But wait, Kheldragar, "Why did you use が in that first example instead of は? And, hell, が doesn't even stand for "is" in the first place! だ・です・である and forms do!" Well I'm glad you asked that question in the first place! The first thing that everyone's told but that no one understands is that が -> subject は -> topic. But what the gently caress does that even mean in the first place? Well, first, you'd need to go through examples where が has completely different uses to は in the first place. The first has to do with just linking two sentances together; for example "日本語に飽きてしまったが勉強するのに絶望した!" The が here just links them together; nothing special. Besides this, there's the は that just tells what your sentence is about - the は which gives it an overarching theme. That's what it's meant by "topic".

So, for yet another example, "今日は映画館に行く" would mean something like "Today, (I'll/you'll/she'll/we'll etc.) go to the movie theatre." If you want to break it down a bit, "今日は..." (Okay, what about today?) "映画館に行く" (Oh! Go to the movie theatre." If you ever see a Xは, try thinking "Okay, what about X?" There's also the fact that, unlike が, は doesn't necessarily mark who does the action, but it CAN! If you just said 俺は食べた with no context, there's hardly anything else it can mean. The difference between using は and が in this case, (i.e, 俺は食べた vs 俺が食べた) itself is context. は might emphasise the fact that you ate, or the fact that you ate might be something completely new. Maybe you guys weren't talking about you in the first place, but then you brought up a completely new topic, "俺" and now that's what you're talking about.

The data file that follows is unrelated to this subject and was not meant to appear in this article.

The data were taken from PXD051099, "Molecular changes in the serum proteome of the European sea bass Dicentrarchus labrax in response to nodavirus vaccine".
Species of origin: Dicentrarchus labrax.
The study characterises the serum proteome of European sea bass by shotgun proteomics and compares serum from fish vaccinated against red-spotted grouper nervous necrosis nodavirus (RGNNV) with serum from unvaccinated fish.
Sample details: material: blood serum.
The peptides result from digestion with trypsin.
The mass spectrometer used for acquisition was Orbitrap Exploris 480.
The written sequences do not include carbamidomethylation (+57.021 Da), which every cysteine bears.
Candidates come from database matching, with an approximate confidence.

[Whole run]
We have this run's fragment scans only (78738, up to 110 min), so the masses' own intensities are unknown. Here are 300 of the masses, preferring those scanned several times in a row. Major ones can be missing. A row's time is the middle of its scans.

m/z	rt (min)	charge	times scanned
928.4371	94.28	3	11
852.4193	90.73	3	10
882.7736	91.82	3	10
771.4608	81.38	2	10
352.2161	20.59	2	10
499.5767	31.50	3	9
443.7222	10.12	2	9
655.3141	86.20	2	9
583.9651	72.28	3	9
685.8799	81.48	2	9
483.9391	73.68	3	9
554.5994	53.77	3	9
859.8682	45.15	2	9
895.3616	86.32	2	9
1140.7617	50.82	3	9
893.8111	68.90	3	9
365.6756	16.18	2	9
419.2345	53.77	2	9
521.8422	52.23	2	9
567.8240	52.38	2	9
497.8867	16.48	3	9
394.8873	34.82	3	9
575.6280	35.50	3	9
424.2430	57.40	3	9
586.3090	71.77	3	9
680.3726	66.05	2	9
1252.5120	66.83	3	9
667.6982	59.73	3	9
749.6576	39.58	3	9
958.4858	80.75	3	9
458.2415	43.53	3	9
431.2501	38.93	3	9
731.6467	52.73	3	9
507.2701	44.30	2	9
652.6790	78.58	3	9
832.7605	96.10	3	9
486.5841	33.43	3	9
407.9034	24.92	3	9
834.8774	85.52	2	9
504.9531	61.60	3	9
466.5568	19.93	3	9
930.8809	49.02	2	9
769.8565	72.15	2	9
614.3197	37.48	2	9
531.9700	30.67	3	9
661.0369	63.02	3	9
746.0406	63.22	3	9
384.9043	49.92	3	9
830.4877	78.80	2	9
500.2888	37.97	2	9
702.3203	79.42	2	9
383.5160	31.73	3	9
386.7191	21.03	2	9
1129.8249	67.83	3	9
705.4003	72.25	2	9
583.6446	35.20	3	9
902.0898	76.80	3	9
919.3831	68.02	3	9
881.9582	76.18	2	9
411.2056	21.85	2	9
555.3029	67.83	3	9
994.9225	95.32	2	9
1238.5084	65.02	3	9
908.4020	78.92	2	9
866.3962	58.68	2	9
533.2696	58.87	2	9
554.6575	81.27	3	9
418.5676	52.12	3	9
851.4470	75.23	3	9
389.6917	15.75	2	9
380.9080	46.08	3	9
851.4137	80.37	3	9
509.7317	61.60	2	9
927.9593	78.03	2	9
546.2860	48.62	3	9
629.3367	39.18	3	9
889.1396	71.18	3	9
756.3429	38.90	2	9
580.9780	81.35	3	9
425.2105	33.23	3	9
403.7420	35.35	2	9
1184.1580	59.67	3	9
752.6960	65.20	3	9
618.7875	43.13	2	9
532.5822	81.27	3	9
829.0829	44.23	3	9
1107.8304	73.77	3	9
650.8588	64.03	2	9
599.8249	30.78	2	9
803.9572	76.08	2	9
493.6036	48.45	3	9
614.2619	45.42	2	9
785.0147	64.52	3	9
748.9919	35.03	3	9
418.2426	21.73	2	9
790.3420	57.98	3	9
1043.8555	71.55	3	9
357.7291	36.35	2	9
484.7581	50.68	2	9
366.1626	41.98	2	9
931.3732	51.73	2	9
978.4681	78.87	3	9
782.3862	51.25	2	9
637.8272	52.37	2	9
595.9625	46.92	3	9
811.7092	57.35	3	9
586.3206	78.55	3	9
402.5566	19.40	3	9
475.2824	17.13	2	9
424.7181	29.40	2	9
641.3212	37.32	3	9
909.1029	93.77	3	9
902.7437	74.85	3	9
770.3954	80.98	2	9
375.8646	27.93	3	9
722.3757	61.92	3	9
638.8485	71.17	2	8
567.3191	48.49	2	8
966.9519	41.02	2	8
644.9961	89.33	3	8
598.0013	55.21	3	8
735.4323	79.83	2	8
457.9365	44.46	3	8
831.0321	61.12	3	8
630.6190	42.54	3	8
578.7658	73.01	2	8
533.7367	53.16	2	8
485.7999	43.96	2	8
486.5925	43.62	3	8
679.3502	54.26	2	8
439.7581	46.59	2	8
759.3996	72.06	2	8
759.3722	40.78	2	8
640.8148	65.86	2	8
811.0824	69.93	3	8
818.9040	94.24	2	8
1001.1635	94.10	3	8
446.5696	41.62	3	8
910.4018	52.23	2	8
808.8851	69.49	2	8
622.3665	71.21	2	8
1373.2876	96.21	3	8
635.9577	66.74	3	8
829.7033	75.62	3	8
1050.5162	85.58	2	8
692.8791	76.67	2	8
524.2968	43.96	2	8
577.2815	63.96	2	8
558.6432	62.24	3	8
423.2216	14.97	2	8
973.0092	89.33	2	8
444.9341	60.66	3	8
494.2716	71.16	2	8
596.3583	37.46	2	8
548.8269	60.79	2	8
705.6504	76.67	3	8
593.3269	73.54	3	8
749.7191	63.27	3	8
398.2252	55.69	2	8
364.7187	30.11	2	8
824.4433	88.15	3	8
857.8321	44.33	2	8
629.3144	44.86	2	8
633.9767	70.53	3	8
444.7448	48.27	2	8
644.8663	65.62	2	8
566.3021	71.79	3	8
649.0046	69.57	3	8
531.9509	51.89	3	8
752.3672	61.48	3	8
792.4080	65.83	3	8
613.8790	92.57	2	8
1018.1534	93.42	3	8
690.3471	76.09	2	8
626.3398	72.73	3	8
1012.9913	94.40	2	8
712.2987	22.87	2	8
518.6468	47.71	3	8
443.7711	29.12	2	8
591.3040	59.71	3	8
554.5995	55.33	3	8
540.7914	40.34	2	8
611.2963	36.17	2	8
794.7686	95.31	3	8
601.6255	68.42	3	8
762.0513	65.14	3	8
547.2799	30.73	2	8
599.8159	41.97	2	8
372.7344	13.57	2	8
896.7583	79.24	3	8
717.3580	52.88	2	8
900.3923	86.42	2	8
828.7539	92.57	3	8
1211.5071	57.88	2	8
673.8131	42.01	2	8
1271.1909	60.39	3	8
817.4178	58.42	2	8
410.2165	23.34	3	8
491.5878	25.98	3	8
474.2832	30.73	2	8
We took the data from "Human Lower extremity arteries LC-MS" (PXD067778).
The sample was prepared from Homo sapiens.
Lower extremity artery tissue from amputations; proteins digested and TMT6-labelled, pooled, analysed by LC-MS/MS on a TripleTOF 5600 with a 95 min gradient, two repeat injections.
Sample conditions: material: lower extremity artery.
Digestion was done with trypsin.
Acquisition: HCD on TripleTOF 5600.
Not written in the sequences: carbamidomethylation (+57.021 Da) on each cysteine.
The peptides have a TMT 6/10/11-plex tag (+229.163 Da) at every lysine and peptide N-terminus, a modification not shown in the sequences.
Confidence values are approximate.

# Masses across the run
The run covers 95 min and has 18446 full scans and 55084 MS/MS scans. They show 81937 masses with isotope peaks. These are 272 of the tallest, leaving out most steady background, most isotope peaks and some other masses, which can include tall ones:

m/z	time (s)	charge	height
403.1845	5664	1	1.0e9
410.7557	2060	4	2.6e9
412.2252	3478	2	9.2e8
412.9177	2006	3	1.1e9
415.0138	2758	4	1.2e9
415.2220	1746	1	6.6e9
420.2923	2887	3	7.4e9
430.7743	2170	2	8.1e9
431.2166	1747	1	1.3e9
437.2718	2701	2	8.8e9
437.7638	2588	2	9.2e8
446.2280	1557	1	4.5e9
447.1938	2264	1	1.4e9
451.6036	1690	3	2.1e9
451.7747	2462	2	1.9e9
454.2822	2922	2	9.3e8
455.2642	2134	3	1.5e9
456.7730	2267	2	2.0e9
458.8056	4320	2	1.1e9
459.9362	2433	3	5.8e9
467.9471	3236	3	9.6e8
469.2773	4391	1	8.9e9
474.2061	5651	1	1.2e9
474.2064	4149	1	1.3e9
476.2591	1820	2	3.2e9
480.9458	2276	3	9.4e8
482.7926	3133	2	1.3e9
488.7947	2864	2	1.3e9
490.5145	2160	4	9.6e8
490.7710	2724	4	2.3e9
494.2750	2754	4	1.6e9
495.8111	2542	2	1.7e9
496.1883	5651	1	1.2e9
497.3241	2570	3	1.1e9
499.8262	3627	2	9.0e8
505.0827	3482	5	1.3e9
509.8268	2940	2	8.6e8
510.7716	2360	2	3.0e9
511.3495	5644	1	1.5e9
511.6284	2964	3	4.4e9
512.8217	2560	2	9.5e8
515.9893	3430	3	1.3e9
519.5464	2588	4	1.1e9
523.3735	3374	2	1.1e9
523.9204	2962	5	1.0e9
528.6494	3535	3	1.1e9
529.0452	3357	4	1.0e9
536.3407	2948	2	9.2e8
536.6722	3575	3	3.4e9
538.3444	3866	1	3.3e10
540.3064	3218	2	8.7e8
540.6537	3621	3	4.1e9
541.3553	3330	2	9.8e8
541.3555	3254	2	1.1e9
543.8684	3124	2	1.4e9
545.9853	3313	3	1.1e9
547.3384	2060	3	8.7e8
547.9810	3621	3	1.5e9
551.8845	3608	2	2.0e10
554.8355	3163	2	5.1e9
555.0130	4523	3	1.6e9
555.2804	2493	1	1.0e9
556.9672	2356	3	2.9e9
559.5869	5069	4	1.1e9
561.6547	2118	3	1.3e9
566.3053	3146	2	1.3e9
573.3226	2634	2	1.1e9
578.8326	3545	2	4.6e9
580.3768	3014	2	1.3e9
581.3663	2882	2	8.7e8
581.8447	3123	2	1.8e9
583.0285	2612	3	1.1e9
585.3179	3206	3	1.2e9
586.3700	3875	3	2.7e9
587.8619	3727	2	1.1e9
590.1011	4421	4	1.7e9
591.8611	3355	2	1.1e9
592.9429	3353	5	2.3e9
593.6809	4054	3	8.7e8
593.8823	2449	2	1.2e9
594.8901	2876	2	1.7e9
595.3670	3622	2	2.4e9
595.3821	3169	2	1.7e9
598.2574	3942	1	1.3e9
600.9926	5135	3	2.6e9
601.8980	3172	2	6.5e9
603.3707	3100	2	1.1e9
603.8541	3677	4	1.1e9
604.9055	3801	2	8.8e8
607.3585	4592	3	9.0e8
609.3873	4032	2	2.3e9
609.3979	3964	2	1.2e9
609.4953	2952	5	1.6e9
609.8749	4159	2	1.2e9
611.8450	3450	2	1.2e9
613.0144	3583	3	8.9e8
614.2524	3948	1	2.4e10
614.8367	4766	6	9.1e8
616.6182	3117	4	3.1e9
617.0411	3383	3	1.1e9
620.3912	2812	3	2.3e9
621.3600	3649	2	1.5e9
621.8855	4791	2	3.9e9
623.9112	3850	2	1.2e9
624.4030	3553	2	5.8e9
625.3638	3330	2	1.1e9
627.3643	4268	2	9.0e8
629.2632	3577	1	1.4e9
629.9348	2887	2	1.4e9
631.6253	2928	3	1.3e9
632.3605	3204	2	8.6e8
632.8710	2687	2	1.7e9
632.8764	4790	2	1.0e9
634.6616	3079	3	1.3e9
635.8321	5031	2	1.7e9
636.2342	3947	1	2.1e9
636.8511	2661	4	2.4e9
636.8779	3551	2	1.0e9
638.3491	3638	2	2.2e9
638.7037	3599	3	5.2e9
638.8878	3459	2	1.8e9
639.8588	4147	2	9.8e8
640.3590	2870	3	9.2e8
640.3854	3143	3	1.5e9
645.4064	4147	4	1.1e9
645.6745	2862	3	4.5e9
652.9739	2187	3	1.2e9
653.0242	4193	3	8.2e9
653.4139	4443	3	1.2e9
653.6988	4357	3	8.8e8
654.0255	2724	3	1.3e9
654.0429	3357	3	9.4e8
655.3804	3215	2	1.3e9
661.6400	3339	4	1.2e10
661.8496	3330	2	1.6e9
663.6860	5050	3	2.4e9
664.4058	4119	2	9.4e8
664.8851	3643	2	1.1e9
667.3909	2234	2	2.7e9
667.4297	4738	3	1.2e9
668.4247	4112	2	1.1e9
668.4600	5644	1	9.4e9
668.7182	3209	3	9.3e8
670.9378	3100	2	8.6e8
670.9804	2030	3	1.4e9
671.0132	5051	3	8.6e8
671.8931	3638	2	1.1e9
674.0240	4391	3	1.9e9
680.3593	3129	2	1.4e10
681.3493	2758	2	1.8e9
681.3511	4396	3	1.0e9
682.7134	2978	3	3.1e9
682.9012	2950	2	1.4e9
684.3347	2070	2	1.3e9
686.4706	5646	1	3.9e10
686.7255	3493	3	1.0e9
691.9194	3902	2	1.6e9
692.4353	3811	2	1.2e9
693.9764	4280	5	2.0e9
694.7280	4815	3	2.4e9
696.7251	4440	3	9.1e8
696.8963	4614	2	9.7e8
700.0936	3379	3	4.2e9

And there's also the は that marks action, but not what follows it directly. For example, "自分は父親が求めているプレセントを買った". In this example, yeah, dad is doing the action of wanting a present. But what about that present that dad wants? "I bought." The は doesn't attach to the verb 求める, but to 買う in this case. If you want to have another example like this but with the "What about X" that I brought up earlier, look at this: "私は金が欲しい" Now, 欲しい isn't "want"; it's desirable. So 金が欲しい is "Money is desirable." But for whom is it desirable? For you of course! 私は...(Okay, what about me?) 金が欲しい (Oh, money is desirable! For me, money is desirable!) This is where we get the "as for" crap that people say to substitute は with.